Topic 2: Reducing impact to people in a crisis via integrated BCM
Mr. Henry Ee, Founder and Managing Director of BCP Asia and the current Chair of the BCI’s Asia chapter, addressed the concerns of BC practitioners attempting to have continuity and resilience practices integrated into business activities, rather than just as separate and isolated, triggered events. The non-integrated and trigger based treatment of BC can often neglect considerations of human impact, and we are not just talking about replacing headcount.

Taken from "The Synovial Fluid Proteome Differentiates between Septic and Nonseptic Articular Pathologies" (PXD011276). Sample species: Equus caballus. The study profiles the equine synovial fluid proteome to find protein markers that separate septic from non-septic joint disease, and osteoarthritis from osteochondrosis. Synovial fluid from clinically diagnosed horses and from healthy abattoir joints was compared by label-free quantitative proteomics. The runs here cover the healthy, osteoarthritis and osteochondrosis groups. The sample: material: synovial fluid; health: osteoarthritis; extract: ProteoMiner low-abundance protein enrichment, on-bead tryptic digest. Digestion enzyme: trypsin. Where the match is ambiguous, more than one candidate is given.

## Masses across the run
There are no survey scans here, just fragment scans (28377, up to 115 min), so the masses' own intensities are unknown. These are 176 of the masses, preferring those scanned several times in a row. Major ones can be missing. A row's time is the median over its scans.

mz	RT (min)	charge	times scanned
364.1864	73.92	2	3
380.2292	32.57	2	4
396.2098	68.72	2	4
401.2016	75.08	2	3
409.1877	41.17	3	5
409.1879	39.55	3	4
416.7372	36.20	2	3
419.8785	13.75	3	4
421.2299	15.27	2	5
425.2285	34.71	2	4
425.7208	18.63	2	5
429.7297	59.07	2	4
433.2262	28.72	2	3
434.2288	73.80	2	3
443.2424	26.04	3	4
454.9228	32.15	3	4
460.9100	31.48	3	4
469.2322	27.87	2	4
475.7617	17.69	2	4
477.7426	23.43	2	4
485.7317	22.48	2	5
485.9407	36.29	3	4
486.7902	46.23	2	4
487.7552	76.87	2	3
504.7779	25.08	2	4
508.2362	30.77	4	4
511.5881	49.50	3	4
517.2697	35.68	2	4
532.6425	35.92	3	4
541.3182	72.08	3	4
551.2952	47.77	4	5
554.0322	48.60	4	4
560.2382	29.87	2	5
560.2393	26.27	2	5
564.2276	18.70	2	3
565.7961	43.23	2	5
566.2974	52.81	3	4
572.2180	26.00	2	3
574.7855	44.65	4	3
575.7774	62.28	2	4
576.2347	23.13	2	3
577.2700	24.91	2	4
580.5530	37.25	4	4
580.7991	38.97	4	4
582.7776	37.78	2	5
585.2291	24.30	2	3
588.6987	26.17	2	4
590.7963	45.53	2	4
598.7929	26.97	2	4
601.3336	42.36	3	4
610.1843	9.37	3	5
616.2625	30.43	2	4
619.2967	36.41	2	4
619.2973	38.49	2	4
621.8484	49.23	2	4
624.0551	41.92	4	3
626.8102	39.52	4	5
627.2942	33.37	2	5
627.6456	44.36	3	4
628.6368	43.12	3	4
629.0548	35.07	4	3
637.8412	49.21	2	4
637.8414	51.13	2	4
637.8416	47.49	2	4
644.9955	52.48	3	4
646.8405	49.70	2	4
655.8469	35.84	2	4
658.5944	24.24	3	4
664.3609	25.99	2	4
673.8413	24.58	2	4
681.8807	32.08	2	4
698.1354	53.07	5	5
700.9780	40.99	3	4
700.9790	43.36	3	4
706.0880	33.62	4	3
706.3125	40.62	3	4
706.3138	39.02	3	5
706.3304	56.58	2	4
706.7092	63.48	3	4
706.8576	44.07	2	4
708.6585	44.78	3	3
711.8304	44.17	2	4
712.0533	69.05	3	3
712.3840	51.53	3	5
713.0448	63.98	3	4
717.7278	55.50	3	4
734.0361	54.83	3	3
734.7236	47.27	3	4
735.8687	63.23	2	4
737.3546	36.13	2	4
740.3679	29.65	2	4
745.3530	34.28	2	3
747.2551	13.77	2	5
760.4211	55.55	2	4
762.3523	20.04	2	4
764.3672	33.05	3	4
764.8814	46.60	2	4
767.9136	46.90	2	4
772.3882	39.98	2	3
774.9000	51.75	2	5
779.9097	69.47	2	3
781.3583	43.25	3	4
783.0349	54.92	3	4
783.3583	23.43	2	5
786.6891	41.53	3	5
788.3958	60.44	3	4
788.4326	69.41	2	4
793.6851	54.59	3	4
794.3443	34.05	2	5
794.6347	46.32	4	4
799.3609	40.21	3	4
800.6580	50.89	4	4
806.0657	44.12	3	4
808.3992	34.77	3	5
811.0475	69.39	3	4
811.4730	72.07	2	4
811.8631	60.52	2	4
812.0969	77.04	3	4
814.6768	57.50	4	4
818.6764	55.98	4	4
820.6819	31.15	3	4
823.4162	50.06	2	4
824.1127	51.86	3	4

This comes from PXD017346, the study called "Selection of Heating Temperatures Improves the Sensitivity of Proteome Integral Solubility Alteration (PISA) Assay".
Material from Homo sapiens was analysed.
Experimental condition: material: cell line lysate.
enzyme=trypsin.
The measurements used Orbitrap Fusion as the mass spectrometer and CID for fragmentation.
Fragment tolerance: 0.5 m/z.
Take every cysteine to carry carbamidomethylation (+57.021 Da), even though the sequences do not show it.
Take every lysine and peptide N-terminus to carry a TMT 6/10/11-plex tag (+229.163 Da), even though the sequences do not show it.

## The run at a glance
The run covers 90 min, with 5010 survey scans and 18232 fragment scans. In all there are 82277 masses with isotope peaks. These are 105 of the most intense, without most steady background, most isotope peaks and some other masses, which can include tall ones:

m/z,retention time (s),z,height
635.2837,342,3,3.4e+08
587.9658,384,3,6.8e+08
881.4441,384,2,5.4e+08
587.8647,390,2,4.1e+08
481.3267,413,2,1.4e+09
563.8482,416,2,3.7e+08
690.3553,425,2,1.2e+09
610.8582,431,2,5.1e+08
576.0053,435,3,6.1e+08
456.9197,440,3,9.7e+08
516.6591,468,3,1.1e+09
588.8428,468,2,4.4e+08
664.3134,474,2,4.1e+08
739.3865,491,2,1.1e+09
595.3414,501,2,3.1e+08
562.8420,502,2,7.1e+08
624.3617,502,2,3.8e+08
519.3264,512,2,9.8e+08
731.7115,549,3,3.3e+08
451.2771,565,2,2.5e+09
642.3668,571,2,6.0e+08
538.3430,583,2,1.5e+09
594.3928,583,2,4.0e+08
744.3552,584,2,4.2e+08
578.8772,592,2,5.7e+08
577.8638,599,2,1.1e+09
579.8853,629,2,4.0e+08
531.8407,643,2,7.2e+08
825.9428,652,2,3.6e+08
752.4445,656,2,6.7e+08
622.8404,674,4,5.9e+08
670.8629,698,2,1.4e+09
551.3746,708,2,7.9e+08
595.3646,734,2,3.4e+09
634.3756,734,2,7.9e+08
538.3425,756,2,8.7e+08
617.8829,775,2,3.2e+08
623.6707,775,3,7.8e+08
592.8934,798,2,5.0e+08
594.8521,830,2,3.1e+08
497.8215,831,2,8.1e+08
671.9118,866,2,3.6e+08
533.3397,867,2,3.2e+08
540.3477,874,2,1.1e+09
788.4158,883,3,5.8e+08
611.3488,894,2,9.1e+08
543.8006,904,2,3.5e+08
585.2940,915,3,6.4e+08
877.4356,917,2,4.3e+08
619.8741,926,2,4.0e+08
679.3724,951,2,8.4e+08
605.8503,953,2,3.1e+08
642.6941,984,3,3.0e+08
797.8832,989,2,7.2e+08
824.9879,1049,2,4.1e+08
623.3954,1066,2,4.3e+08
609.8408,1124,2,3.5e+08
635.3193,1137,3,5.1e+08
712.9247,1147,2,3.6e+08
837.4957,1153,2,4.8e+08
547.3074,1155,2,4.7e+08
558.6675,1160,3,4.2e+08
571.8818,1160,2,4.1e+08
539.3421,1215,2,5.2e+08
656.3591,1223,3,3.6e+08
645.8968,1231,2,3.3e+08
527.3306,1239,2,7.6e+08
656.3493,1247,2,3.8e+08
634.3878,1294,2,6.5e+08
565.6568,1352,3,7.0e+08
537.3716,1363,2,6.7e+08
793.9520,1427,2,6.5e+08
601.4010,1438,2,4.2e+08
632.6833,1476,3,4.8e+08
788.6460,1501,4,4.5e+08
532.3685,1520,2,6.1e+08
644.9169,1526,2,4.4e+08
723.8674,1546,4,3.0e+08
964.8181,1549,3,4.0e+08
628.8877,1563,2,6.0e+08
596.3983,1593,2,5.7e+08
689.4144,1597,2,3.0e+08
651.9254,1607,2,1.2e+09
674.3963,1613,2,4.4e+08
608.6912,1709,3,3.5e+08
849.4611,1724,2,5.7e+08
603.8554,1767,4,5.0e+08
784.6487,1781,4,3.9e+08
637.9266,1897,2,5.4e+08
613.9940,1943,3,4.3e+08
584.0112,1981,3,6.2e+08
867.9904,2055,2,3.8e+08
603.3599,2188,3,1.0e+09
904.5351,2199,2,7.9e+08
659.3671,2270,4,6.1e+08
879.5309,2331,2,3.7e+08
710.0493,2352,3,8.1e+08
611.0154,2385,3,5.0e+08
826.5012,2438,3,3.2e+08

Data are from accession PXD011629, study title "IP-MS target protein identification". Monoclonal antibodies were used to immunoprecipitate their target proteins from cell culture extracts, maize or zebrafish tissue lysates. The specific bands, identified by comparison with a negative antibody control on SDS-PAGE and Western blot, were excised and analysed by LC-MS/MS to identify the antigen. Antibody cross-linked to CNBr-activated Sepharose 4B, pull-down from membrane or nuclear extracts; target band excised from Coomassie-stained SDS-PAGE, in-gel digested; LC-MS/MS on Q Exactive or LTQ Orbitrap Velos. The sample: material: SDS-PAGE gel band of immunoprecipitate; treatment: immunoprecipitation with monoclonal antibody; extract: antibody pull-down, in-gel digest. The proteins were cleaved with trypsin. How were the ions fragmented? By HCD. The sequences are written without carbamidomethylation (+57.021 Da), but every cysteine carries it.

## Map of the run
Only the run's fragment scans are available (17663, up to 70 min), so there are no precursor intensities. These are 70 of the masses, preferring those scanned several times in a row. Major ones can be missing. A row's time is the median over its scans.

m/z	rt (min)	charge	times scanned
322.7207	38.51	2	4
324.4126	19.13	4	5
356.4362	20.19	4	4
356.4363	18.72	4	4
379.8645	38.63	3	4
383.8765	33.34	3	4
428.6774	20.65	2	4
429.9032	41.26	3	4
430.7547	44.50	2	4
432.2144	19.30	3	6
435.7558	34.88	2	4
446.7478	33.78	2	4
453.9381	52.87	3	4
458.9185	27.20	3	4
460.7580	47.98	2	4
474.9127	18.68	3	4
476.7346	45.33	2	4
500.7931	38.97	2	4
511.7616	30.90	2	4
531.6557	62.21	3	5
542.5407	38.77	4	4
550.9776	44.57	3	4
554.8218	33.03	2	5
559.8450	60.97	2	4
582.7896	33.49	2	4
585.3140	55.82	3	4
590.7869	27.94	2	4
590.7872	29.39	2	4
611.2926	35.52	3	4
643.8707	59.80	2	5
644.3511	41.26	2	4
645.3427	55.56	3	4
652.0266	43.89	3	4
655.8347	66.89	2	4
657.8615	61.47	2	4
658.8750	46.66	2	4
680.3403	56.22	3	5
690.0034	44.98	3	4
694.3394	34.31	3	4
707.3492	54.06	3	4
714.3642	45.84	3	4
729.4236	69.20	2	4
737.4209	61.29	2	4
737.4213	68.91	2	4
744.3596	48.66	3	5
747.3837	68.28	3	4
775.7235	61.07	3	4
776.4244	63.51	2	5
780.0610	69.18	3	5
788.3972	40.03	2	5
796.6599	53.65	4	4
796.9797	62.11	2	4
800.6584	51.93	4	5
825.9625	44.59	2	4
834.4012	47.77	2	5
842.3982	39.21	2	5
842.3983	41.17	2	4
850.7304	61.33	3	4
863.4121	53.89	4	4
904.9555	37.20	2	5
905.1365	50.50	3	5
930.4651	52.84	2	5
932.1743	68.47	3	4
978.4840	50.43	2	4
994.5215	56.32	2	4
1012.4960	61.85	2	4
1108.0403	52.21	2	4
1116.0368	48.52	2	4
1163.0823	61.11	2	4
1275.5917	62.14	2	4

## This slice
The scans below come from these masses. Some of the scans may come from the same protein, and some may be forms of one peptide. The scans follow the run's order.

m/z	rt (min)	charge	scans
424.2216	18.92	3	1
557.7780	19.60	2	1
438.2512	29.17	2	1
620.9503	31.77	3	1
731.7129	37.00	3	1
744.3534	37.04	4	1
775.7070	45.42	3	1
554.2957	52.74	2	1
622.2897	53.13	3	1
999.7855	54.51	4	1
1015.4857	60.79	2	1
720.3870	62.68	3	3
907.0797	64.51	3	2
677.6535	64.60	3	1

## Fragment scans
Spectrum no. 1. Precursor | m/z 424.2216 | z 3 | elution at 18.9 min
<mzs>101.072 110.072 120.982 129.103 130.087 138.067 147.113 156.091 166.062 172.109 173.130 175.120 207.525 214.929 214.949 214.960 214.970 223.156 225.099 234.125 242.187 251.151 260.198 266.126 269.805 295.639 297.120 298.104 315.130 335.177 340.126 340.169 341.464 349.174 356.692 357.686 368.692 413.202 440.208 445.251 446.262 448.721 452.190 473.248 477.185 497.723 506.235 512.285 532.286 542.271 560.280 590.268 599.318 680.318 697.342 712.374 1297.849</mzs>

It was a sombre moment, to recount the recent arsonist fire that claimed the lives of 23 tahfiz (religious school) students. It reminds us that continuity plans that emphasize rebuilding brick and mortar, fall short in addressing the trauma and personal loss of a crisis. An integrated BCM strategy and plan needs to consider people-impact, and that is more easily said than done as long as BC is treated as an isolated discipline without integrating it in all key parts of an organization.